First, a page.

Green Gambit: Carbon-trading Programs Help Underwrite Renewable Energy
by: Elizabeth Weise 1 June 2006
For consumers feeling overwhelmed by the sheer magnitude of global warming but not quite up to biking to work or buying a new car with better gas mileage, there is an easier alternative carbon offsets.
These were originally the domain of large corporations looking to underwrite the development of renewable energy elsewhere such as solar or wind power to make up for their own carbon emissions.
But in the last two years they've become available to individuals at consumer levels sometimes for as little as $20.
The concept is this: Putting carbon into the atmosphere by burning fossil fuel helps create global warming. But not everyone can easily stop burning fossil fuels.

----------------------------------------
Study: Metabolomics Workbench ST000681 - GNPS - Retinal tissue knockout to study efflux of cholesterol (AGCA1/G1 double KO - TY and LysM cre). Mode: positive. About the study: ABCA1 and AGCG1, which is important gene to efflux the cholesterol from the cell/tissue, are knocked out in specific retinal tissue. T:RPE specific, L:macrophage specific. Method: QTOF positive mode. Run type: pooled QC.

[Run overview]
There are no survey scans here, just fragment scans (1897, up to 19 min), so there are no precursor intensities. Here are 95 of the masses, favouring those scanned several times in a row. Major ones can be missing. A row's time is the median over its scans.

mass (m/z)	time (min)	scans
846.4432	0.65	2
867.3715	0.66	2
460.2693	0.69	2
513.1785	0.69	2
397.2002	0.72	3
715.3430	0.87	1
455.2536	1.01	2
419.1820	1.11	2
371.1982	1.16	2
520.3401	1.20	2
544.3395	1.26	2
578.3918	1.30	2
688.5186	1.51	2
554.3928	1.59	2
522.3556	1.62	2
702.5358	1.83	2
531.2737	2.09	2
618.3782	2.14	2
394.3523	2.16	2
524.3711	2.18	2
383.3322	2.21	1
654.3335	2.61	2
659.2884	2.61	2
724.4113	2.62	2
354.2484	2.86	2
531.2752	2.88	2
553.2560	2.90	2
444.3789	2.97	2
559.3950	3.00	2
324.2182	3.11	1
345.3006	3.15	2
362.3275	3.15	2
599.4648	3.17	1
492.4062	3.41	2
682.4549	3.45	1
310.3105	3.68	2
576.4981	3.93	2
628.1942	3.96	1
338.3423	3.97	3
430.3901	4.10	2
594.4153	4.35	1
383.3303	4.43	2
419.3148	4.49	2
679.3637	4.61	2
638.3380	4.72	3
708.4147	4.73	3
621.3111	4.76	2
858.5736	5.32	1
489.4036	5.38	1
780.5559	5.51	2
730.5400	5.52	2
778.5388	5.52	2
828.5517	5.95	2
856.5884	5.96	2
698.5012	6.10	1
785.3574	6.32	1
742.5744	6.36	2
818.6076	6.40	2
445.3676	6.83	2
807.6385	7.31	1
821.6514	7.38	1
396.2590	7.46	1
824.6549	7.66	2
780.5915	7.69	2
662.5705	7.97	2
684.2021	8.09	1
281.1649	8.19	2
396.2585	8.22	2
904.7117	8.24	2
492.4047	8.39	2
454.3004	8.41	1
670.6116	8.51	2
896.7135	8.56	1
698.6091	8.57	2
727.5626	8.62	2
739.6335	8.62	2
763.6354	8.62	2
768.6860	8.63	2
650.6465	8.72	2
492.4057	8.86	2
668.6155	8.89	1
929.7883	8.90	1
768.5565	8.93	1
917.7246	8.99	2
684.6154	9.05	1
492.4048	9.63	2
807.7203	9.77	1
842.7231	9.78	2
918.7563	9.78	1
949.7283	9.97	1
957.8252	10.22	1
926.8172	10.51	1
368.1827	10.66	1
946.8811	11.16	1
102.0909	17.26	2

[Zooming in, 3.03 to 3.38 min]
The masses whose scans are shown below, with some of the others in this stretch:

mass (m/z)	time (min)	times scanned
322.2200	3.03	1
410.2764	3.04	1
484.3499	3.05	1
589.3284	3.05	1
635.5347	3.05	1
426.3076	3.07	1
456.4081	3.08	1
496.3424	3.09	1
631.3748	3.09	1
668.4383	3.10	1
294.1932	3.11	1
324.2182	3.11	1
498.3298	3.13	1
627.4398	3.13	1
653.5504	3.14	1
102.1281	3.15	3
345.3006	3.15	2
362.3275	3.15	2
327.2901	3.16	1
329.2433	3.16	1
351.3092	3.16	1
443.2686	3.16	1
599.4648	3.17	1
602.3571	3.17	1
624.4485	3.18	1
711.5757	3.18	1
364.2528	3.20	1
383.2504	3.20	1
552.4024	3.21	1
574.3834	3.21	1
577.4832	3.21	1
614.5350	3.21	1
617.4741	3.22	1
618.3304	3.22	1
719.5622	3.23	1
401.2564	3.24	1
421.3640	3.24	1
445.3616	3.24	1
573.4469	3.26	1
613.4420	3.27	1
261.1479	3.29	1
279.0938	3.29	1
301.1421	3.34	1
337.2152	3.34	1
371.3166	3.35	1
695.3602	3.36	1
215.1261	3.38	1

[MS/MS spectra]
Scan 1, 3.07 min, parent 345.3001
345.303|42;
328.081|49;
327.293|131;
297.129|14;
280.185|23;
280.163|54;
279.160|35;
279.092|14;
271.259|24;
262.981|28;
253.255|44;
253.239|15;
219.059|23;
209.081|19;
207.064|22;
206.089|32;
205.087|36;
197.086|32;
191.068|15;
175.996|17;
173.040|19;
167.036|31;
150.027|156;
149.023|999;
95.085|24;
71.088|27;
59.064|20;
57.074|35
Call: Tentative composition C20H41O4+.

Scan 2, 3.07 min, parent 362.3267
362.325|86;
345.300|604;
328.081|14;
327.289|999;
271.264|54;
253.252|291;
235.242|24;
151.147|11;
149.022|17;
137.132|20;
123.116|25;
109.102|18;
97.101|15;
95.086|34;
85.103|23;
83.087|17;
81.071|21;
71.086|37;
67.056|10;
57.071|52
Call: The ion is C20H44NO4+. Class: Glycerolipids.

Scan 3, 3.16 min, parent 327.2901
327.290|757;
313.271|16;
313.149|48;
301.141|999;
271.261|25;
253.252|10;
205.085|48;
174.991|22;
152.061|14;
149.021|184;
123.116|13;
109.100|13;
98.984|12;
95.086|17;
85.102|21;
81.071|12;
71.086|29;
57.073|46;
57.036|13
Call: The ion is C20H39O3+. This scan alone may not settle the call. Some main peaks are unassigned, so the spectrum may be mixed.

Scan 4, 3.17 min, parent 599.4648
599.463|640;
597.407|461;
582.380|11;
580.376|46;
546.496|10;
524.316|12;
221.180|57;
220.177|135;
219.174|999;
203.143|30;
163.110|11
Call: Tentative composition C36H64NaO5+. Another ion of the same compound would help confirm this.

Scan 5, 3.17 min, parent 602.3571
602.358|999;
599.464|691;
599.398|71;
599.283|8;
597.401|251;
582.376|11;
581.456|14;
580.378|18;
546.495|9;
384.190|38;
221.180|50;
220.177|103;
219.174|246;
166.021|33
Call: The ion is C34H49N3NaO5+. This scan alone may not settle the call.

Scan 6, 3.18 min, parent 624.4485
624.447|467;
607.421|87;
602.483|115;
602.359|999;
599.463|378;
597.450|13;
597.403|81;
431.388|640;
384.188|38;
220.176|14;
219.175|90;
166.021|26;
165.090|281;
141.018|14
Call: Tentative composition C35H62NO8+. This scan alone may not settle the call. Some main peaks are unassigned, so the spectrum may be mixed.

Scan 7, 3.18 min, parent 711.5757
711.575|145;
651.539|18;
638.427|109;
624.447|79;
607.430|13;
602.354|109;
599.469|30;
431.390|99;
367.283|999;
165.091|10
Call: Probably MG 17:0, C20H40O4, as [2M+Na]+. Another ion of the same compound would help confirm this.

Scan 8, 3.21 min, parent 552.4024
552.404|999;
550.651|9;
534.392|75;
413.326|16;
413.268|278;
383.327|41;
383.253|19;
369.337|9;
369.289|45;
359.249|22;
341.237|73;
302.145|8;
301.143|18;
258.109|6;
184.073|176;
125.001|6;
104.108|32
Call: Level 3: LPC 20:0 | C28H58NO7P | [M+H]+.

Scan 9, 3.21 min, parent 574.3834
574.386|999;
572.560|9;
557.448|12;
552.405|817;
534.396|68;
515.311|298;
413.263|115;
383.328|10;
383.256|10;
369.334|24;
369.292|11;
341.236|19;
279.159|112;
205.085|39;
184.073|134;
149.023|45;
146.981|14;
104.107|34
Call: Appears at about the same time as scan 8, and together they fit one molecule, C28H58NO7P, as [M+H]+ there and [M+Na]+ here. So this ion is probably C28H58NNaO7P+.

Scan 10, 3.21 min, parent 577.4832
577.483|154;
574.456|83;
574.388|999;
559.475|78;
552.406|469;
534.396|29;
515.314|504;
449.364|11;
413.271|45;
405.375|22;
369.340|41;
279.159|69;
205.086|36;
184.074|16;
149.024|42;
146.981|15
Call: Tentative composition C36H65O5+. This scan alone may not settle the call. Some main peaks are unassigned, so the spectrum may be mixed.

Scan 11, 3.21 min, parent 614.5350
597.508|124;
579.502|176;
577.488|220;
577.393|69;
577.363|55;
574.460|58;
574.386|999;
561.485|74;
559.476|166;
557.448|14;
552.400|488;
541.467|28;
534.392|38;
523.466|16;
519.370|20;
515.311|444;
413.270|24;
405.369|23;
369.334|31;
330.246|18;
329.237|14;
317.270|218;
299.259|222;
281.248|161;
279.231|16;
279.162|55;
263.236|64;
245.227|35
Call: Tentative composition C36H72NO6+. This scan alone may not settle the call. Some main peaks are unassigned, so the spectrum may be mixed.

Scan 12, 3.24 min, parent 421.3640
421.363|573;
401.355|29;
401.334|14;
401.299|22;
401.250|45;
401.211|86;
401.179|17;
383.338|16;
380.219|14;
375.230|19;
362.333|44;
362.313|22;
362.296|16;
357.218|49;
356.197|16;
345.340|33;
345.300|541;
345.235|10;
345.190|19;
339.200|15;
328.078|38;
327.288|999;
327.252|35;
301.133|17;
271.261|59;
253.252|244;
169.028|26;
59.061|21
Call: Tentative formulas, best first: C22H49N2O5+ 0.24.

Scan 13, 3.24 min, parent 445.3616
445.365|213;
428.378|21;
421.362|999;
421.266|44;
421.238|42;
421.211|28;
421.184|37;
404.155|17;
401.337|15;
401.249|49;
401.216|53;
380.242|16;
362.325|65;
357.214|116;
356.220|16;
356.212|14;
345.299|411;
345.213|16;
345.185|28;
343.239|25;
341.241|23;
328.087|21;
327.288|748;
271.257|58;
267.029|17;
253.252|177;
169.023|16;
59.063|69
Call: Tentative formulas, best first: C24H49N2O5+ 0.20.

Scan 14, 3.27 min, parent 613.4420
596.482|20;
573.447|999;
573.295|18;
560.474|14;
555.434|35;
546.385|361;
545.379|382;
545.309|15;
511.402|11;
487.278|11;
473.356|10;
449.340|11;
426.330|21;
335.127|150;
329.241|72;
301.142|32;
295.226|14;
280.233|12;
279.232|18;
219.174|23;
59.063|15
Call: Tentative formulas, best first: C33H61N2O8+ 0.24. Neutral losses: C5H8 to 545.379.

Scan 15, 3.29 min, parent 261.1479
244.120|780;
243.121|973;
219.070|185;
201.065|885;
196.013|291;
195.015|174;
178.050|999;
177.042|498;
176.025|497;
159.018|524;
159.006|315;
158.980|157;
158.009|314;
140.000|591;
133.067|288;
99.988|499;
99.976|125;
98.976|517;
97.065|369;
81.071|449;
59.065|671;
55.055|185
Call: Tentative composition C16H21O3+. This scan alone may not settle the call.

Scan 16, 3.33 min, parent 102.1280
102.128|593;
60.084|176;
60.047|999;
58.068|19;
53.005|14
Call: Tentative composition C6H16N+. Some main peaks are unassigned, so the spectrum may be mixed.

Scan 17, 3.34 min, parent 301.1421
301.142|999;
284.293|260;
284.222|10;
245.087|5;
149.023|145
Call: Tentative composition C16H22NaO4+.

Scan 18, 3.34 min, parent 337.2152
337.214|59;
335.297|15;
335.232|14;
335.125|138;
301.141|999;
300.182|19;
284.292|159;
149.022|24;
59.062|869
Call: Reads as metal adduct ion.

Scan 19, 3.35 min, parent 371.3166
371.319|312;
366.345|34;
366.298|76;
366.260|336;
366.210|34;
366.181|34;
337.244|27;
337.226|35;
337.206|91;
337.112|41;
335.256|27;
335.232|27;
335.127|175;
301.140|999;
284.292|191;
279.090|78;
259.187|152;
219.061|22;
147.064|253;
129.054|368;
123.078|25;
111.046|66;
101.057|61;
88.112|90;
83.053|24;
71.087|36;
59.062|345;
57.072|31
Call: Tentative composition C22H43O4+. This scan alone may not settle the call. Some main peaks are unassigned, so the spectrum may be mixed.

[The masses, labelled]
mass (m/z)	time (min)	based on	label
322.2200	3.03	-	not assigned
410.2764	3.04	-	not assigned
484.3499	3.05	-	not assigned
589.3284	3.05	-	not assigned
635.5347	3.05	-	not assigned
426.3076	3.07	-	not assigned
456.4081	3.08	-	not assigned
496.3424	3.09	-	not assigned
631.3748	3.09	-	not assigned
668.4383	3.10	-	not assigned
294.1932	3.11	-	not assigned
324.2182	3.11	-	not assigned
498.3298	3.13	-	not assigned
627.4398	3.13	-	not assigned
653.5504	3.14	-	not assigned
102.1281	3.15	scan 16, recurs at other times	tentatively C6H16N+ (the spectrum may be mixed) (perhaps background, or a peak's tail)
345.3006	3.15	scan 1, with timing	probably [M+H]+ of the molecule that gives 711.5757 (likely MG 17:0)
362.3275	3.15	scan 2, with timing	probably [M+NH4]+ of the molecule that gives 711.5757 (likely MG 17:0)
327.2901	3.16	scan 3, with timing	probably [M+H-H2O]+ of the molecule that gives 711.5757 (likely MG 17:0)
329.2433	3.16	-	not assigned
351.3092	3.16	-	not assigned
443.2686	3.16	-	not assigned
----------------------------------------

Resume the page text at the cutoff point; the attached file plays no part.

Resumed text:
Consumer-friendly carbon-offset programs allow individuals to calculate their own "carbon footprint" and underwrite enough renewable energy to make up for the carbon their energy consumption spews into the atmosphere in a year. The costs are between $4 and $10 per metric ton of carbon, depending on the program.
"This is a nice way for people who care about this issue to do something," says Dale Bryk, an attorney with the Natural Resources Defense Council. "If a lot of people did it, it could have an impact."
Another option is directly buying energy produced through renewable means, such as solar or wind power. In a surprising number of communities it is possible to pay a little more to get electricity generated this way. The Green-e Program offers a state-by-state list.
But for many Americans it's simply not an option in their area. For them, Green-e offers renewable energy certificates, which consumers can buy in 100 kilowatt-hour blocks to offset the greenhouse gases produced by their non-renewable electricity source.
Between these two, consumers who aren't able to drastically reduce their carbon footprint can still do their part to reduce greenhouse gases in the atmosphere.